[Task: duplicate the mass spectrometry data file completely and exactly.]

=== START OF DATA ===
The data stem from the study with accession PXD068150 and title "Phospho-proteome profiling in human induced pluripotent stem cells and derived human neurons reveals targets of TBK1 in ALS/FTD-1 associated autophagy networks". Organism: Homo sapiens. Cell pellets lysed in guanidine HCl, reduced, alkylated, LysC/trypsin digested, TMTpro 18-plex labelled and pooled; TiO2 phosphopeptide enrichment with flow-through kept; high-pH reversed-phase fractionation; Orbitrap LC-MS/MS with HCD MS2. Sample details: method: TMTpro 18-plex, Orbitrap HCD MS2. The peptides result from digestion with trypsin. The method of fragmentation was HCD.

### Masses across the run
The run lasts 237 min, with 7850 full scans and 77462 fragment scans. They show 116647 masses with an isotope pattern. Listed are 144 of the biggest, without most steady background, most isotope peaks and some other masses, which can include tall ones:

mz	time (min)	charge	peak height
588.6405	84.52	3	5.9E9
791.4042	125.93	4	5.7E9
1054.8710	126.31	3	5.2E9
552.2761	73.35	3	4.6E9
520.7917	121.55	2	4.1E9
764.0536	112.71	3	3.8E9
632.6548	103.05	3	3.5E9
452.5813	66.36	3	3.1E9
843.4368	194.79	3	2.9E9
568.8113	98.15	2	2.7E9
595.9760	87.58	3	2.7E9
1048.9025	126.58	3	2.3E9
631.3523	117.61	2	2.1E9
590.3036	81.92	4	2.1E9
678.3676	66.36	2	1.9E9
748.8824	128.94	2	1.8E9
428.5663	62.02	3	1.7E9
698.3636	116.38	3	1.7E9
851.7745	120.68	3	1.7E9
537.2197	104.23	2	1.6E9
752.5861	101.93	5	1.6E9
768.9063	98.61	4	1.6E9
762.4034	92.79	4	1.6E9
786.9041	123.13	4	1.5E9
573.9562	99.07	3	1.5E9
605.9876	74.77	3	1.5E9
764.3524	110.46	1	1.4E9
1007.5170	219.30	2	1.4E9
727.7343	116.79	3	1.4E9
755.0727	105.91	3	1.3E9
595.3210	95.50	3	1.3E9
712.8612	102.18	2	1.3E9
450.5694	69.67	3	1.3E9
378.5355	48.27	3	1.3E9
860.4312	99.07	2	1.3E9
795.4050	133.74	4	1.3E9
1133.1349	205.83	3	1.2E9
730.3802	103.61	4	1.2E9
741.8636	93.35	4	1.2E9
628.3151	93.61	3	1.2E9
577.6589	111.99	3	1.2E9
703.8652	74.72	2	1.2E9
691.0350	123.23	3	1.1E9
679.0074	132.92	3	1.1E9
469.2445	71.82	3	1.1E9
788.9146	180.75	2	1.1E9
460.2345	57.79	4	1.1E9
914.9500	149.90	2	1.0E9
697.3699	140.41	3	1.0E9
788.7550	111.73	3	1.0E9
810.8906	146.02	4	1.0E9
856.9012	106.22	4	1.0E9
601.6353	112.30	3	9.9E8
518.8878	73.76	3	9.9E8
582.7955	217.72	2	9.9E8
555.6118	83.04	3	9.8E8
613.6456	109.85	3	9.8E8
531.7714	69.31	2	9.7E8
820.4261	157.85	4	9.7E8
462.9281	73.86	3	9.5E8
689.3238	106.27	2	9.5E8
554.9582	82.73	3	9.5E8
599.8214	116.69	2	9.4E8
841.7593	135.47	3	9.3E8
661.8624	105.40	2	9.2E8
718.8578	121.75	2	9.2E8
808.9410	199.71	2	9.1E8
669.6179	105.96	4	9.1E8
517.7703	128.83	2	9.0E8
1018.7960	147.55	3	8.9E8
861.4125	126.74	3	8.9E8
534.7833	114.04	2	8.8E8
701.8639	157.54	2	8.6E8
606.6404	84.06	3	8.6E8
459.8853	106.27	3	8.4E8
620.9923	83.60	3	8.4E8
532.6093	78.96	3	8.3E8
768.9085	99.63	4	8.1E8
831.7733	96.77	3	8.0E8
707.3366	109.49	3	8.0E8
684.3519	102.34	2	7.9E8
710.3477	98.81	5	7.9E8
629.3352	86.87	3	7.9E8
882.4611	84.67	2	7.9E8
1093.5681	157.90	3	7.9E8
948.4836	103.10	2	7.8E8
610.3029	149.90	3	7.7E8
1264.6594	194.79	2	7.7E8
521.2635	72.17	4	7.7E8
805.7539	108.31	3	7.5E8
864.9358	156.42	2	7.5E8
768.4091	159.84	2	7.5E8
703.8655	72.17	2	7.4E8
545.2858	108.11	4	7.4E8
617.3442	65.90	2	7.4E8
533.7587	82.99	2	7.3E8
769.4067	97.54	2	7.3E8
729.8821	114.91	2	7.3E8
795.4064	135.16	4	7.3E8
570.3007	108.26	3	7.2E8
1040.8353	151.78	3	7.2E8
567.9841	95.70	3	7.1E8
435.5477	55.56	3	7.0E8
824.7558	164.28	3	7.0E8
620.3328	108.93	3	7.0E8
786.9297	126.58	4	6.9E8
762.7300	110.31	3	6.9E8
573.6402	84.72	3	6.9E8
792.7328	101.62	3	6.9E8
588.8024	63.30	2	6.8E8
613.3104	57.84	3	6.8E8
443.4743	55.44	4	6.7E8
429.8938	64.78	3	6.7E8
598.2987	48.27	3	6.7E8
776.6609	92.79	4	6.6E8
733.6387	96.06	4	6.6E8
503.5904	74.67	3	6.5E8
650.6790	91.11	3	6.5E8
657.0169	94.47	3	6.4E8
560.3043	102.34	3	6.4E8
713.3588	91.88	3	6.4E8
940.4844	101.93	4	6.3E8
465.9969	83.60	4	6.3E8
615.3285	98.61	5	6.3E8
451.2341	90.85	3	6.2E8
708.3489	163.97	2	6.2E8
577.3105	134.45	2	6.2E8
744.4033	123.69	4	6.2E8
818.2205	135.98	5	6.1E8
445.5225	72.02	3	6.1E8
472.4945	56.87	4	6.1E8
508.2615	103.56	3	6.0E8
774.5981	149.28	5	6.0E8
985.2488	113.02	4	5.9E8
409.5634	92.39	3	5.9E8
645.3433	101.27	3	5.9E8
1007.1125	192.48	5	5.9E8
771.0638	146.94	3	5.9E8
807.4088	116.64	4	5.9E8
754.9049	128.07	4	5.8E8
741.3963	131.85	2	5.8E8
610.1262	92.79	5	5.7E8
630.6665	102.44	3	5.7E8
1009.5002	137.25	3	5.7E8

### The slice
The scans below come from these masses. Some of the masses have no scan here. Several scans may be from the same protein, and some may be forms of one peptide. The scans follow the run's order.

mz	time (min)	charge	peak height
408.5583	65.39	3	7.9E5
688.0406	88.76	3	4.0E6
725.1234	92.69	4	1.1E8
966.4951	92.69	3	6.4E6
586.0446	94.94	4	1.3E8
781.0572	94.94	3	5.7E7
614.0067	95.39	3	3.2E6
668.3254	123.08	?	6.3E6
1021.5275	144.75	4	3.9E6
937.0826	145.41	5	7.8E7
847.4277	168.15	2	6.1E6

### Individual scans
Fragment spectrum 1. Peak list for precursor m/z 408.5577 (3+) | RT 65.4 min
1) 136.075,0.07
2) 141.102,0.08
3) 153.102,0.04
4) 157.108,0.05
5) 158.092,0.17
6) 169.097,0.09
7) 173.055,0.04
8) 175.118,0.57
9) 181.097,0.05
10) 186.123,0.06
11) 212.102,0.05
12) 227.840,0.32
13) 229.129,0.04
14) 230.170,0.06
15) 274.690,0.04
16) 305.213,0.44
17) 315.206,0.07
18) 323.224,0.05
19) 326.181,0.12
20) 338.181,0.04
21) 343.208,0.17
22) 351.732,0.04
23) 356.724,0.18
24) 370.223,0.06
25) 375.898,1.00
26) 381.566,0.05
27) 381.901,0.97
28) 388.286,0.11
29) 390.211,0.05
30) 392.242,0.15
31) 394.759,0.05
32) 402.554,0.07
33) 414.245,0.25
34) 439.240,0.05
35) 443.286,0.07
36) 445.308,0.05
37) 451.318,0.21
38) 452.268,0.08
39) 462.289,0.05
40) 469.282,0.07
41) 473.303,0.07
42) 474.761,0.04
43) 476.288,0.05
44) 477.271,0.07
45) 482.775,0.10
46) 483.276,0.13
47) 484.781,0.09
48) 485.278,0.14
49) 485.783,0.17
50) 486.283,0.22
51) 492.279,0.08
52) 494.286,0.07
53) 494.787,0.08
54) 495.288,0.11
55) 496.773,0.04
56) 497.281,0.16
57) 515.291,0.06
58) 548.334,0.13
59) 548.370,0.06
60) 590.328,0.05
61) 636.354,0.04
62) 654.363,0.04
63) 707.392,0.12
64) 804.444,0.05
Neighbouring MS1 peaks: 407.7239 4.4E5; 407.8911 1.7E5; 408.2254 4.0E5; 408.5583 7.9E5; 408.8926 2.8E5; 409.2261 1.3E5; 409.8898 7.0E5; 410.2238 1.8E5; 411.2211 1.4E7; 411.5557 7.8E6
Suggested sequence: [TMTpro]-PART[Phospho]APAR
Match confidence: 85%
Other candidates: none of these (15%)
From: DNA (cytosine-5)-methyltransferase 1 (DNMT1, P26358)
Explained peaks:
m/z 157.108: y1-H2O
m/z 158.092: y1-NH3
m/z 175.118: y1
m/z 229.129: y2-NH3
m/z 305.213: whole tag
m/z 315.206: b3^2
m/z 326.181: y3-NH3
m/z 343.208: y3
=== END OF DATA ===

The data stem from the study with accession PXD068150 and title "Phospho-proteome profiling in human induced pluripotent stem cells and derived human neurons reveals targets of TBK1 in ALS/FTD-1 associated autophagy networks". Organism: Homo sapiens. Cell pellets lysed in guanidine HCl, reduced, alkylated, LysC/trypsin digested, TMTpro 18-plex labelled and pooled; TiO2 phosphopeptide enrichment with flow-through kept; high-pH reversed-phase fractionation; Orbitrap LC-MS/MS with HCD MS2. Sample details: method: TMTpro 18-plex, Orbitrap HCD MS2. The peptides result from digestion with trypsin. The method of fragmentation was HCD.

### Masses across the run
The run lasts 237 min, with 7850 full scans and 77462 fragment scans. They show 116647 masses with an isotope pattern. Listed are 144 of the biggest, without most steady background, most isotope peaks and some other masses, which can include tall ones:

mz	time (min)	charge	peak height
588.6405	84.52	3	5.9E9
791.4042	125.93	4	5.7E9
1054.8710	126.31	3	5.2E9
552.2761	73.35	3	4.6E9
520.7917	121.55	2	4.1E9
764.0536	112.71	3	3.8E9
632.6548	103.05	3	3.5E9
452.5813	66.36	3	3.1E9
843.4368	194.79	3	2.9E9
568.8113	98.15	2	2.7E9
595.9760	87.58	3	2.7E9
1048.9025	126.58	3	2.3E9
631.3523	117.61	2	2.1E9
590.3036	81.92	4	2.1E9
678.3676	66.36	2	1.9E9
748.8824	128.94	2	1.8E9
428.5663	62.02	3	1.7E9
698.3636	116.38	3	1.7E9
851.7745	120.68	3	1.7E9
537.2197	104.23	2	1.6E9
752.5861	101.93	5	1.6E9
768.9063	98.61	4	1.6E9
762.4034	92.79	4	1.6E9
786.9041	123.13	4	1.5E9
573.9562	99.07	3	1.5E9
605.9876	74.77	3	1.5E9
764.3524	110.46	1	1.4E9
1007.5170	219.30	2	1.4E9
727.7343	116.79	3	1.4E9
755.0727	105.91	3	1.3E9
595.3210	95.50	3	1.3E9
712.8612	102.18	2	1.3E9
450.5694	69.67	3	1.3E9
378.5355	48.27	3	1.3E9
860.4312	99.07	2	1.3E9
795.4050	133.74	4	1.3E9
1133.1349	205.83	3	1.2E9
730.3802	103.61	4	1.2E9
741.8636	93.35	4	1.2E9
628.3151	93.61	3	1.2E9
577.6589	111.99	3	1.2E9
703.8652	74.72	2	1.2E9
691.0350	123.23	3	1.1E9
679.0074	132.92	3	1.1E9
469.2445	71.82	3	1.1E9
788.9146	180.75	2	1.1E9
460.2345	57.79	4	1.1E9
914.9500	149.90	2	1.0E9
697.3699	140.41	3	1.0E9
788.7550	111.73	3	1.0E9
810.8906	146.02	4	1.0E9
856.9012	106.22	4	1.0E9
601.6353	112.30	3	9.9E8
518.8878	73.76	3	9.9E8
582.7955	217.72	2	9.9E8
555.6118	83.04	3	9.8E8
613.6456	109.85	3	9.8E8
531.7714	69.31	2	9.7E8
820.4261	157.85	4	9.7E8
462.9281	73.86	3	9.5E8
689.3238	106.27	2	9.5E8
554.9582	82.73	3	9.5E8
599.8214	116.69	2	9.4E8
841.7593	135.47	3	9.3E8
661.8624	105.40	2	9.2E8
718.8578	121.75	2	9.2E8
808.9410	199.71	2	9.1E8
669.6179	105.96	4	9.1E8
517.7703	128.83	2	9.0E8
1018.7960	147.55	3	8.9E8
861.4125	126.74	3	8.9E8
534.7833	114.04	2	8.8E8
701.8639	157.54	2	8.6E8
606.6404	84.06	3	8.6E8
459.8853	106.27	3	8.4E8
620.9923	83.60	3	8.4E8
532.6093	78.96	3	8.3E8
768.9085	99.63	4	8.1E8
831.7733	96.77	3	8.0E8
707.3366	109.49	3	8.0E8
684.3519	102.34	2	7.9E8
710.3477	98.81	5	7.9E8
629.3352	86.87	3	7.9E8
882.4611	84.67	2	7.9E8
1093.5681	157.90	3	7.9E8
948.4836	103.10	2	7.8E8
610.3029	149.90	3	7.7E8
1264.6594	194.79	2	7.7E8
521.2635	72.17	4	7.7E8
805.7539	108.31	3	7.5E8
864.9358	156.42	2	7.5E8
768.4091	159.84	2	7.5E8
703.8655	72.17	2	7.4E8
545.2858	108.11	4	7.4E8
617.3442	65.90	2	7.4E8
533.7587	82.99	2	7.3E8
769.4067	97.54	2	7.3E8
729.8821	114.91	2	7.3E8
795.4064	135.16	4	7.3E8
570.3007	108.26	3	7.2E8
1040.8353	151.78	3	7.2E8
567.9841	95.70	3	7.1E8
435.5477	55.56	3	7.0E8
824.7558	164.28	3	7.0E8
620.3328	108.93	3	7.0E8
786.9297	126.58	4	6.9E8
762.7300	110.31	3	6.9E8
573.6402	84.72	3	6.9E8
792.7328	101.62	3	6.9E8
588.8024	63.30	2	6.8E8
613.3104	57.84	3	6.8E8
443.4743	55.44	4	6.7E8
429.8938	64.78	3	6.7E8
598.2987	48.27	3	6.7E8
776.6609	92.79	4	6.6E8
733.6387	96.06	4	6.6E8
503.5904	74.67	3	6.5E8
650.6790	91.11	3	6.5E8
657.0169	94.47	3	6.4E8
560.3043	102.34	3	6.4E8
713.3588	91.88	3	6.4E8
940.4844	101.93	4	6.3E8
465.9969	83.60	4	6.3E8
615.3285	98.61	5	6.3E8
451.2341	90.85	3	6.2E8
708.3489	163.97	2	6.2E8
577.3105	134.45	2	6.2E8
744.4033	123.69	4	6.2E8
818.2205	135.98	5	6.1E8
445.5225	72.02	3	6.1E8
472.4945	56.87	4	6.1E8
508.2615	103.56	3	6.0E8
774.5981	149.28	5	6.0E8
985.2488	113.02	4	5.9E8
409.5634	92.39	3	5.9E8
645.3433	101.27	3	5.9E8
1007.1125	192.48	5	5.9E8
771.0638	146.94	3	5.9E8
807.4088	116.64	4	5.9E8
754.9049	128.07	4	5.8E8
741.3963	131.85	2	5.8E8
610.1262	92.79	5	5.7E8
630.6665	102.44	3	5.7E8
1009.5002	137.25	3	5.7E8

### The slice
The scans below come from these masses. Some of the masses have no scan here. Several scans may be from the same protein, and some may be forms of one peptide. The scans follow the run's order.

mz	time (min)	charge	peak height
408.5583	65.39	3	7.9E5
688.0406	88.76	3	4.0E6
725.1234	92.69	4	1.1E8
966.4951	92.69	3	6.4E6
586.0446	94.94	4	1.3E8
781.0572	94.94	3	5.7E7
614.0067	95.39	3	3.2E6
668.3254	123.08	?	6.3E6
1021.5275	144.75	4	3.9E6
937.0826	145.41	5	7.8E7
847.4277	168.15	2	6.1E6

### Individual scans
Fragment spectrum 1. Peak list for precursor m/z 408.5577 (3+) | RT 65.4 min
1) 136.075,0.07
2) 141.102,0.08
3) 153.102,0.04
4) 157.108,0.05
5) 158.092,0.17
6) 169.097,0.09
7) 173.055,0.04
8) 175.118,0.57
9) 181.097,0.05
10) 186.123,0.06
11) 212.102,0.05
12) 227.840,0.32
13) 229.129,0.04
14) 230.170,0.06
15) 274.690,0.04
16) 305.213,0.44
17) 315.206,0.07
18) 323.224,0.05
19) 326.181,0.12
20) 338.181,0.04
21) 343.208,0.17
22) 351.732,0.04
23) 356.724,0.18
24) 370.223,0.06
25) 375.898,1.00
26) 381.566,0.05
27) 381.901,0.97
28) 388.286,0.11
29) 390.211,0.05
30) 392.242,0.15
31) 394.759,0.05
32) 402.554,0.07
33) 414.245,0.25
34) 439.240,0.05
35) 443.286,0.07
36) 445.308,0.05
37) 451.318,0.21
38) 452.268,0.08
39) 462.289,0.05
40) 469.282,0.07
41) 473.303,0.07
42) 474.761,0.04
43) 476.288,0.05
44) 477.271,0.07
45) 482.775,0.10
46) 483.276,0.13
47) 484.781,0.09
48) 485.278,0.14
49) 485.783,0.17
50) 486.283,0.22
51) 492.279,0.08
52) 494.286,0.07
53) 494.787,0.08
54) 495.288,0.11
55) 496.773,0.04
56) 497.281,0.16
57) 515.291,0.06
58) 548.334,0.13
59) 548.370,0.06
60) 590.328,0.05
61) 636.354,0.04
62) 654.363,0.04
63) 707.392,0.12
64) 804.444,0.05
Neighbouring MS1 peaks: 407.7239 4.4E5; 407.8911 1.7E5; 408.2254 4.0E5; 408.5583 7.9E5; 408.8926 2.8E5; 409.2261 1.3E5; 409.8898 7.0E5; 410.2238 1.8E5; 411.2211 1.4E7; 411.5557 7.8E6
Suggested sequence: [TMTpro]-PART[Phospho]APAR
Match confidence: 85%
Other candidates: none of these (15%)
From: DNA (cytosine-5)-methyltransferase 1 (DNMT1, P26358)
Explained peaks:
m/z 157.108: y1-H2O
m/z 158.092: y1-NH3
m/z 175.118: y1
m/z 229.129: y2-NH3
m/z 305.213: whole tag
m/z 315.206: b3^2
m/z 326.181: y3-NH3
m/z 343.208: y3